There's only a handful of locales without speed limits on their public roadways. Join us for a pictorial journey around the world of derestricted highways.
We may never get back to the days where state speed limits were simply as fast as was "reasonable and prudent," but the wide-open state of Montana seems to at least be making an attempt, with state legislators considering an 80- or even 85-mile-per-hour speed limit. In other news, Autoblog's editorial office is preparing to relocate to Billings.
Hyundai no longer has to pay $248 million as part of a court ruling from a fatal accident in Montana that killed two cousins in a 2005 Tiburon. The judge hearing the appeal revised the amount down to a total of about $81 million. She upheld the original $8.1 million in actual damages but reduced the punitive damages to $73 million from the previous $240 million.
"It really is a sin to waste a good meat," says Montana State Sen. Larry Jent, D-Bozeman. And so he's trying to do something about such sinfully wasteful practices by introducing legislation in Montana that would make it legal to recover roadkill – be it elk, deer, antelope or moose – for food. According to reports, it's likely that the bill will be passed.
According to TheNewspaper.com, the city council in Billings, Montana, voted last week to hurriedly approve new automated red-light cameras – conveniently just before they are scheduled to be banned by the state legislature. With a potential clause allowing existing cameras to be grandfathered into legality still in negotiations, Billings would appear to be attempting to load up on the devices before the revenue-enhancing opportunity closes.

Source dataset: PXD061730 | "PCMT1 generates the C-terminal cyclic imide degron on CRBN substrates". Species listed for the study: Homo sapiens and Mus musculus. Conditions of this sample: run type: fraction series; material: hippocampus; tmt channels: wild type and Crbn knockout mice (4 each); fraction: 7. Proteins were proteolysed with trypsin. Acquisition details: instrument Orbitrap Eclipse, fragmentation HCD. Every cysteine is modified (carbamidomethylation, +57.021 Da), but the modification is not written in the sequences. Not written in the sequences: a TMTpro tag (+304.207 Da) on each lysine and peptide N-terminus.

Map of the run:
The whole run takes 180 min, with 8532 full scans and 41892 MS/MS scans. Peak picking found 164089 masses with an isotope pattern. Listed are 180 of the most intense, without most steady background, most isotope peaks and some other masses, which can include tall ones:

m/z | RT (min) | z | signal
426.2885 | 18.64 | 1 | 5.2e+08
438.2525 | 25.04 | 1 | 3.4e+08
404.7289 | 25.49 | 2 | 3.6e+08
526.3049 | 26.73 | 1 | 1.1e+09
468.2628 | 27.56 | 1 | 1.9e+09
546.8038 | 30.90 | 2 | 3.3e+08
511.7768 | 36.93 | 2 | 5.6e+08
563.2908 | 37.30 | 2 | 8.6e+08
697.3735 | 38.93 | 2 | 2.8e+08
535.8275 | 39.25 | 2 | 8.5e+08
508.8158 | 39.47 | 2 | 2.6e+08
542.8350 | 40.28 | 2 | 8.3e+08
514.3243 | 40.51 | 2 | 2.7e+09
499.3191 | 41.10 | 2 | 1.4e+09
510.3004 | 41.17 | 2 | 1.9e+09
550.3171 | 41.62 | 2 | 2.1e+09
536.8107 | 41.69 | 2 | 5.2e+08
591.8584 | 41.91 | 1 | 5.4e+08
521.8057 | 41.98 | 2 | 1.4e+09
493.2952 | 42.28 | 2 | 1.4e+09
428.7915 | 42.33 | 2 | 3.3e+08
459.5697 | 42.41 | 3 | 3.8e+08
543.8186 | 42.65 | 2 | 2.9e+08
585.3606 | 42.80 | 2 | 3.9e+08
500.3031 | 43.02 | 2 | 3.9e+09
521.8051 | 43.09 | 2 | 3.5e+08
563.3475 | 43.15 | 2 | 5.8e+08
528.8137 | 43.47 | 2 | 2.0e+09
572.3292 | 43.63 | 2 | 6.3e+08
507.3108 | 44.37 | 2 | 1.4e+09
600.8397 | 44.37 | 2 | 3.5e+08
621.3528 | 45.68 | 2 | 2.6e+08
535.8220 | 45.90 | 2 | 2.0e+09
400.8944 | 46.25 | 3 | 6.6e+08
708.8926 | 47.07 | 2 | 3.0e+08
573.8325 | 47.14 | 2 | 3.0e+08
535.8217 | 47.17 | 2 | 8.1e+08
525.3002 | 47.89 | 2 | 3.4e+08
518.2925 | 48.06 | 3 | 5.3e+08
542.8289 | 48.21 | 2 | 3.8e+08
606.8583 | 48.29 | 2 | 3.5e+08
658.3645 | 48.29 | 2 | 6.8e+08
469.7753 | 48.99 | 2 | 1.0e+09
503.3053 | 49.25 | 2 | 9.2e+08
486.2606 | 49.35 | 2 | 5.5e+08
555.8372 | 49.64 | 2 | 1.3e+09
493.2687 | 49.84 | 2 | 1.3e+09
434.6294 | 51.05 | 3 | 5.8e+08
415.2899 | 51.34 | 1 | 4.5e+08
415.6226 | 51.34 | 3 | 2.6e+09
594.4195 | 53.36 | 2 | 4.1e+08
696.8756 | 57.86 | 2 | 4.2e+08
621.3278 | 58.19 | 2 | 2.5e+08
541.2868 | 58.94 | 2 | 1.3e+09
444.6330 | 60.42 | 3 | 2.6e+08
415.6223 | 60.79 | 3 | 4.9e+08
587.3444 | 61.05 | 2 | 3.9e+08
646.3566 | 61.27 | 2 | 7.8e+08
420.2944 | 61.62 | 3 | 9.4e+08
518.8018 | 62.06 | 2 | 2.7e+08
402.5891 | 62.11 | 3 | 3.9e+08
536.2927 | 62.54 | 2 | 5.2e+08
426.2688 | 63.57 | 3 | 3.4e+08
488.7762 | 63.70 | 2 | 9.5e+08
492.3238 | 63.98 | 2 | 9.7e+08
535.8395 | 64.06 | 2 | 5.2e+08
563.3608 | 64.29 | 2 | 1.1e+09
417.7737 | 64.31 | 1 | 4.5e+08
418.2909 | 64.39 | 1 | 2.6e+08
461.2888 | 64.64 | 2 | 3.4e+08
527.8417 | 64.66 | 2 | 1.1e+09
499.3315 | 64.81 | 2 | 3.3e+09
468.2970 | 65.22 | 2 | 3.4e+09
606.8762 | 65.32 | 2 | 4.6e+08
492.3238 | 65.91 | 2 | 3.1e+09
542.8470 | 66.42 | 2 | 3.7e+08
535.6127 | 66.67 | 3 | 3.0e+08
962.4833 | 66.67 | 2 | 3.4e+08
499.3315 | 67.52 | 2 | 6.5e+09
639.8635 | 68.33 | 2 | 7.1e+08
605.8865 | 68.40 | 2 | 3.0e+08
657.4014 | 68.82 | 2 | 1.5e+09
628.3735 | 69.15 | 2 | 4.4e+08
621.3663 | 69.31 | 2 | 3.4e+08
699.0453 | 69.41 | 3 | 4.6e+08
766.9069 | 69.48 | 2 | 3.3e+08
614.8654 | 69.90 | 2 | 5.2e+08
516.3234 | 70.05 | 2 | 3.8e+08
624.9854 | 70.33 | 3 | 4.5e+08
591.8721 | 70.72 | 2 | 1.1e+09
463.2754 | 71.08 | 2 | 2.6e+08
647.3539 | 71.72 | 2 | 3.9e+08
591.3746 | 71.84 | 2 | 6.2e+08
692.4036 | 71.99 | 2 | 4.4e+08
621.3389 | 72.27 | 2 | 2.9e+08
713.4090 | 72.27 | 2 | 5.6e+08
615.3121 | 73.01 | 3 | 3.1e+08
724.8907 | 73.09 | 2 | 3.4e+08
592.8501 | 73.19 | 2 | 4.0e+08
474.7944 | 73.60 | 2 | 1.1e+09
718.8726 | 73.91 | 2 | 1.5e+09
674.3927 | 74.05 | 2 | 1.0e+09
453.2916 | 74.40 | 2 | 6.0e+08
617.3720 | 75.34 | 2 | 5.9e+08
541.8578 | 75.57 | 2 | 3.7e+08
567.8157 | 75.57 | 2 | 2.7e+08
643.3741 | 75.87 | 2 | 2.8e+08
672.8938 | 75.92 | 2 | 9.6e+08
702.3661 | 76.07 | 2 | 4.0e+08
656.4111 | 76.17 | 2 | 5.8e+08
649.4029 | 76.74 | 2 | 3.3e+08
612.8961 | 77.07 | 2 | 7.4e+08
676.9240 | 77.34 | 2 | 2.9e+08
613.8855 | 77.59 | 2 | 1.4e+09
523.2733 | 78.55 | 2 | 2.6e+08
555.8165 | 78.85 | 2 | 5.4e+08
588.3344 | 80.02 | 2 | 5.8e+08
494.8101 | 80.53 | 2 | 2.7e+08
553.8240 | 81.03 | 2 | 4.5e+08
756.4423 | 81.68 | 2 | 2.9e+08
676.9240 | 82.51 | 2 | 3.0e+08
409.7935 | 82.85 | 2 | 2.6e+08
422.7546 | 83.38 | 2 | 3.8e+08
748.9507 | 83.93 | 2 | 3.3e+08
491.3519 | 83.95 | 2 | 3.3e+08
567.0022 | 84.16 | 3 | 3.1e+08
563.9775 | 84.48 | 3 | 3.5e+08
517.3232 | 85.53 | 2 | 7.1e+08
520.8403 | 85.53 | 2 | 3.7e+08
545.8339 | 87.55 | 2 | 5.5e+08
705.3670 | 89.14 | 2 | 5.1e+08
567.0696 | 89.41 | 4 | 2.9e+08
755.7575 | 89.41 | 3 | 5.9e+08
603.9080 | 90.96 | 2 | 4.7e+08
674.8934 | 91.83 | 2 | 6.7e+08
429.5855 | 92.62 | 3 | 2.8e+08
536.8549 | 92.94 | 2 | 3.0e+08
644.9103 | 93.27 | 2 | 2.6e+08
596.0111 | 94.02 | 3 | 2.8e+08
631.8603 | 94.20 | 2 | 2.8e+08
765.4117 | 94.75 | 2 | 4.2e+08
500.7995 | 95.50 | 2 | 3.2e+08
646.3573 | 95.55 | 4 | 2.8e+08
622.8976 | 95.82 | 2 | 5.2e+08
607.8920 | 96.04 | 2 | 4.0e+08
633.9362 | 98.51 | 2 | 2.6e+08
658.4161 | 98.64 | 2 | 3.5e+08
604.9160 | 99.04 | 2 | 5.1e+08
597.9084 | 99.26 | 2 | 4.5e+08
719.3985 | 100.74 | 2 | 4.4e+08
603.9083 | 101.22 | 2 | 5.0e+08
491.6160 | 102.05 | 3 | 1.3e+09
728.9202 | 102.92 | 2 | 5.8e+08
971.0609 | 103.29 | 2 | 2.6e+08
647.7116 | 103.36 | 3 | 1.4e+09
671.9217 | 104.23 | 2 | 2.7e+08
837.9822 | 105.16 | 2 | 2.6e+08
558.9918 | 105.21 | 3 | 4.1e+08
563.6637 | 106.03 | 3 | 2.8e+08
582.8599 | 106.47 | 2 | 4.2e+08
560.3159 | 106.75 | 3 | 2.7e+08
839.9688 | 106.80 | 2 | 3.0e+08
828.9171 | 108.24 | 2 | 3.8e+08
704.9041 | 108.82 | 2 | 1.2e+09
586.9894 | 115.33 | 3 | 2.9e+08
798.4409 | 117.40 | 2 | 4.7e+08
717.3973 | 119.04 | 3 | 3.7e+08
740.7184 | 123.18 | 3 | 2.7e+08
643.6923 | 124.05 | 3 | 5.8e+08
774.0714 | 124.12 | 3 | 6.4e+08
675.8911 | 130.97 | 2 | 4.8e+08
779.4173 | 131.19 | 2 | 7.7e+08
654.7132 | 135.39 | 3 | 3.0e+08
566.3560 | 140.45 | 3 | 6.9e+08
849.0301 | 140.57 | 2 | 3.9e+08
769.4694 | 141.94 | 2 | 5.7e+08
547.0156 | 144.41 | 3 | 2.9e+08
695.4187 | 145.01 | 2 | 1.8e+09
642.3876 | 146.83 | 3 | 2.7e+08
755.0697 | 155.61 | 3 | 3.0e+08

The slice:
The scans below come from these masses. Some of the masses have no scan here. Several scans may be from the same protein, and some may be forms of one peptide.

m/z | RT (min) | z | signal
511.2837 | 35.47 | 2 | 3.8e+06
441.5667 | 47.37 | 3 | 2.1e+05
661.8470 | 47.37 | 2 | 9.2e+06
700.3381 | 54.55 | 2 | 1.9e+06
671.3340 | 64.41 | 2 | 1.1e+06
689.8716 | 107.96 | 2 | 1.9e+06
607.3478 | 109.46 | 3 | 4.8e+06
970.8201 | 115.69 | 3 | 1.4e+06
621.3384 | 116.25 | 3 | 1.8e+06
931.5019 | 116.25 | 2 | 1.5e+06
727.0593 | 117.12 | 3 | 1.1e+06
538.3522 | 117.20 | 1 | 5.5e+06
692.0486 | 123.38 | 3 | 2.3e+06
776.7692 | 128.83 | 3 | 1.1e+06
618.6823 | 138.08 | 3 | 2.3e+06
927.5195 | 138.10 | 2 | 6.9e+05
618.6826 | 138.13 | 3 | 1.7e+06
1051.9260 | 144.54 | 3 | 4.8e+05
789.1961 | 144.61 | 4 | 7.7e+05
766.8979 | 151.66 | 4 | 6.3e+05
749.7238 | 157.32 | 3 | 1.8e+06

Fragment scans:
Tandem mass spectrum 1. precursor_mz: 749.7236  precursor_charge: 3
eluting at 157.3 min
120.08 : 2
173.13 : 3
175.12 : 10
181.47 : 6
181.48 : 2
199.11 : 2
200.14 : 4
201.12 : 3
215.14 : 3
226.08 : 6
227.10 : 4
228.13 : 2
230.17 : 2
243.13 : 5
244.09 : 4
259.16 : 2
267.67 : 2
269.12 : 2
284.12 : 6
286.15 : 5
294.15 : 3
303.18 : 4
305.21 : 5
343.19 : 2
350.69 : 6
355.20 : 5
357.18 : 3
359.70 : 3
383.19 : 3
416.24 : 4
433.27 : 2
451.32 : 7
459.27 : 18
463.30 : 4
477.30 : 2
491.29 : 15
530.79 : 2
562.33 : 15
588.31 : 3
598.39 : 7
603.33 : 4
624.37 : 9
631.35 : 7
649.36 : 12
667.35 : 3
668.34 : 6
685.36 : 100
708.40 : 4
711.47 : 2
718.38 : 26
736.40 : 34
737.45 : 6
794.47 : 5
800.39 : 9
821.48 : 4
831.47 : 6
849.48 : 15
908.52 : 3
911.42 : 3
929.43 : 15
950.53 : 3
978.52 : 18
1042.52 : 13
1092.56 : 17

Montana could soon become the latest state to adopt California emissions rules if a recently-introduced bill becomes law. California still hasn't received the go-ahead from the EPA to even regulate carbon dioxide emissions but Montana Senate Bill 180 would make CO2 a regulated pollutant. If the EPA reverses a late-2007 ruling, automakers will have to achieve a fleet average of 44 mpg by the end of the next decade in order to meet the California standards. Montana Governor Brian Schweitzer suppor
A group of researchers from the University of Montana State has discovered that a type of fungi, called Gliocadium roseum, that can make gaseus biodiesel from vegetal waste. Turning waste into fuel is a key to second-generation biofuels. This fungus has been found on a Patagonian tree called ulmo (Eucryphia cordifolia), and the remarkable quality is that it produces biodiesel in gaseous form. According to Gary Strobel from the Universtiy of Montana, "This is the only organism we've found in the
Normally one doesn't intend to take his $1.2 million McLaren F1 off the beaten path, but road trips often present obstacles that require extreme fortitude to overcome. Such a road block, or rather a construction zone, blocked the path of Miles Collier while he and his wife were traveling from their Montana ranch to Glacier National Park in their slightly used but brand-new-to-them McLaren F1.
Democratic governor Brian Schweitzer of Montana told the Washington press corp that the states are taking the lead in finding solutions to global warming and the nation's energy problems. Backing up his statement is a $1.3 billion coal-to-liquid-fuel facility that will be built in central Montana. He sees the plant as a source of new jobs and reducing dependence on foreign oil. He promised that CO2 emitted by the process will be trapped and pumped back into the earth. While noting he had to phon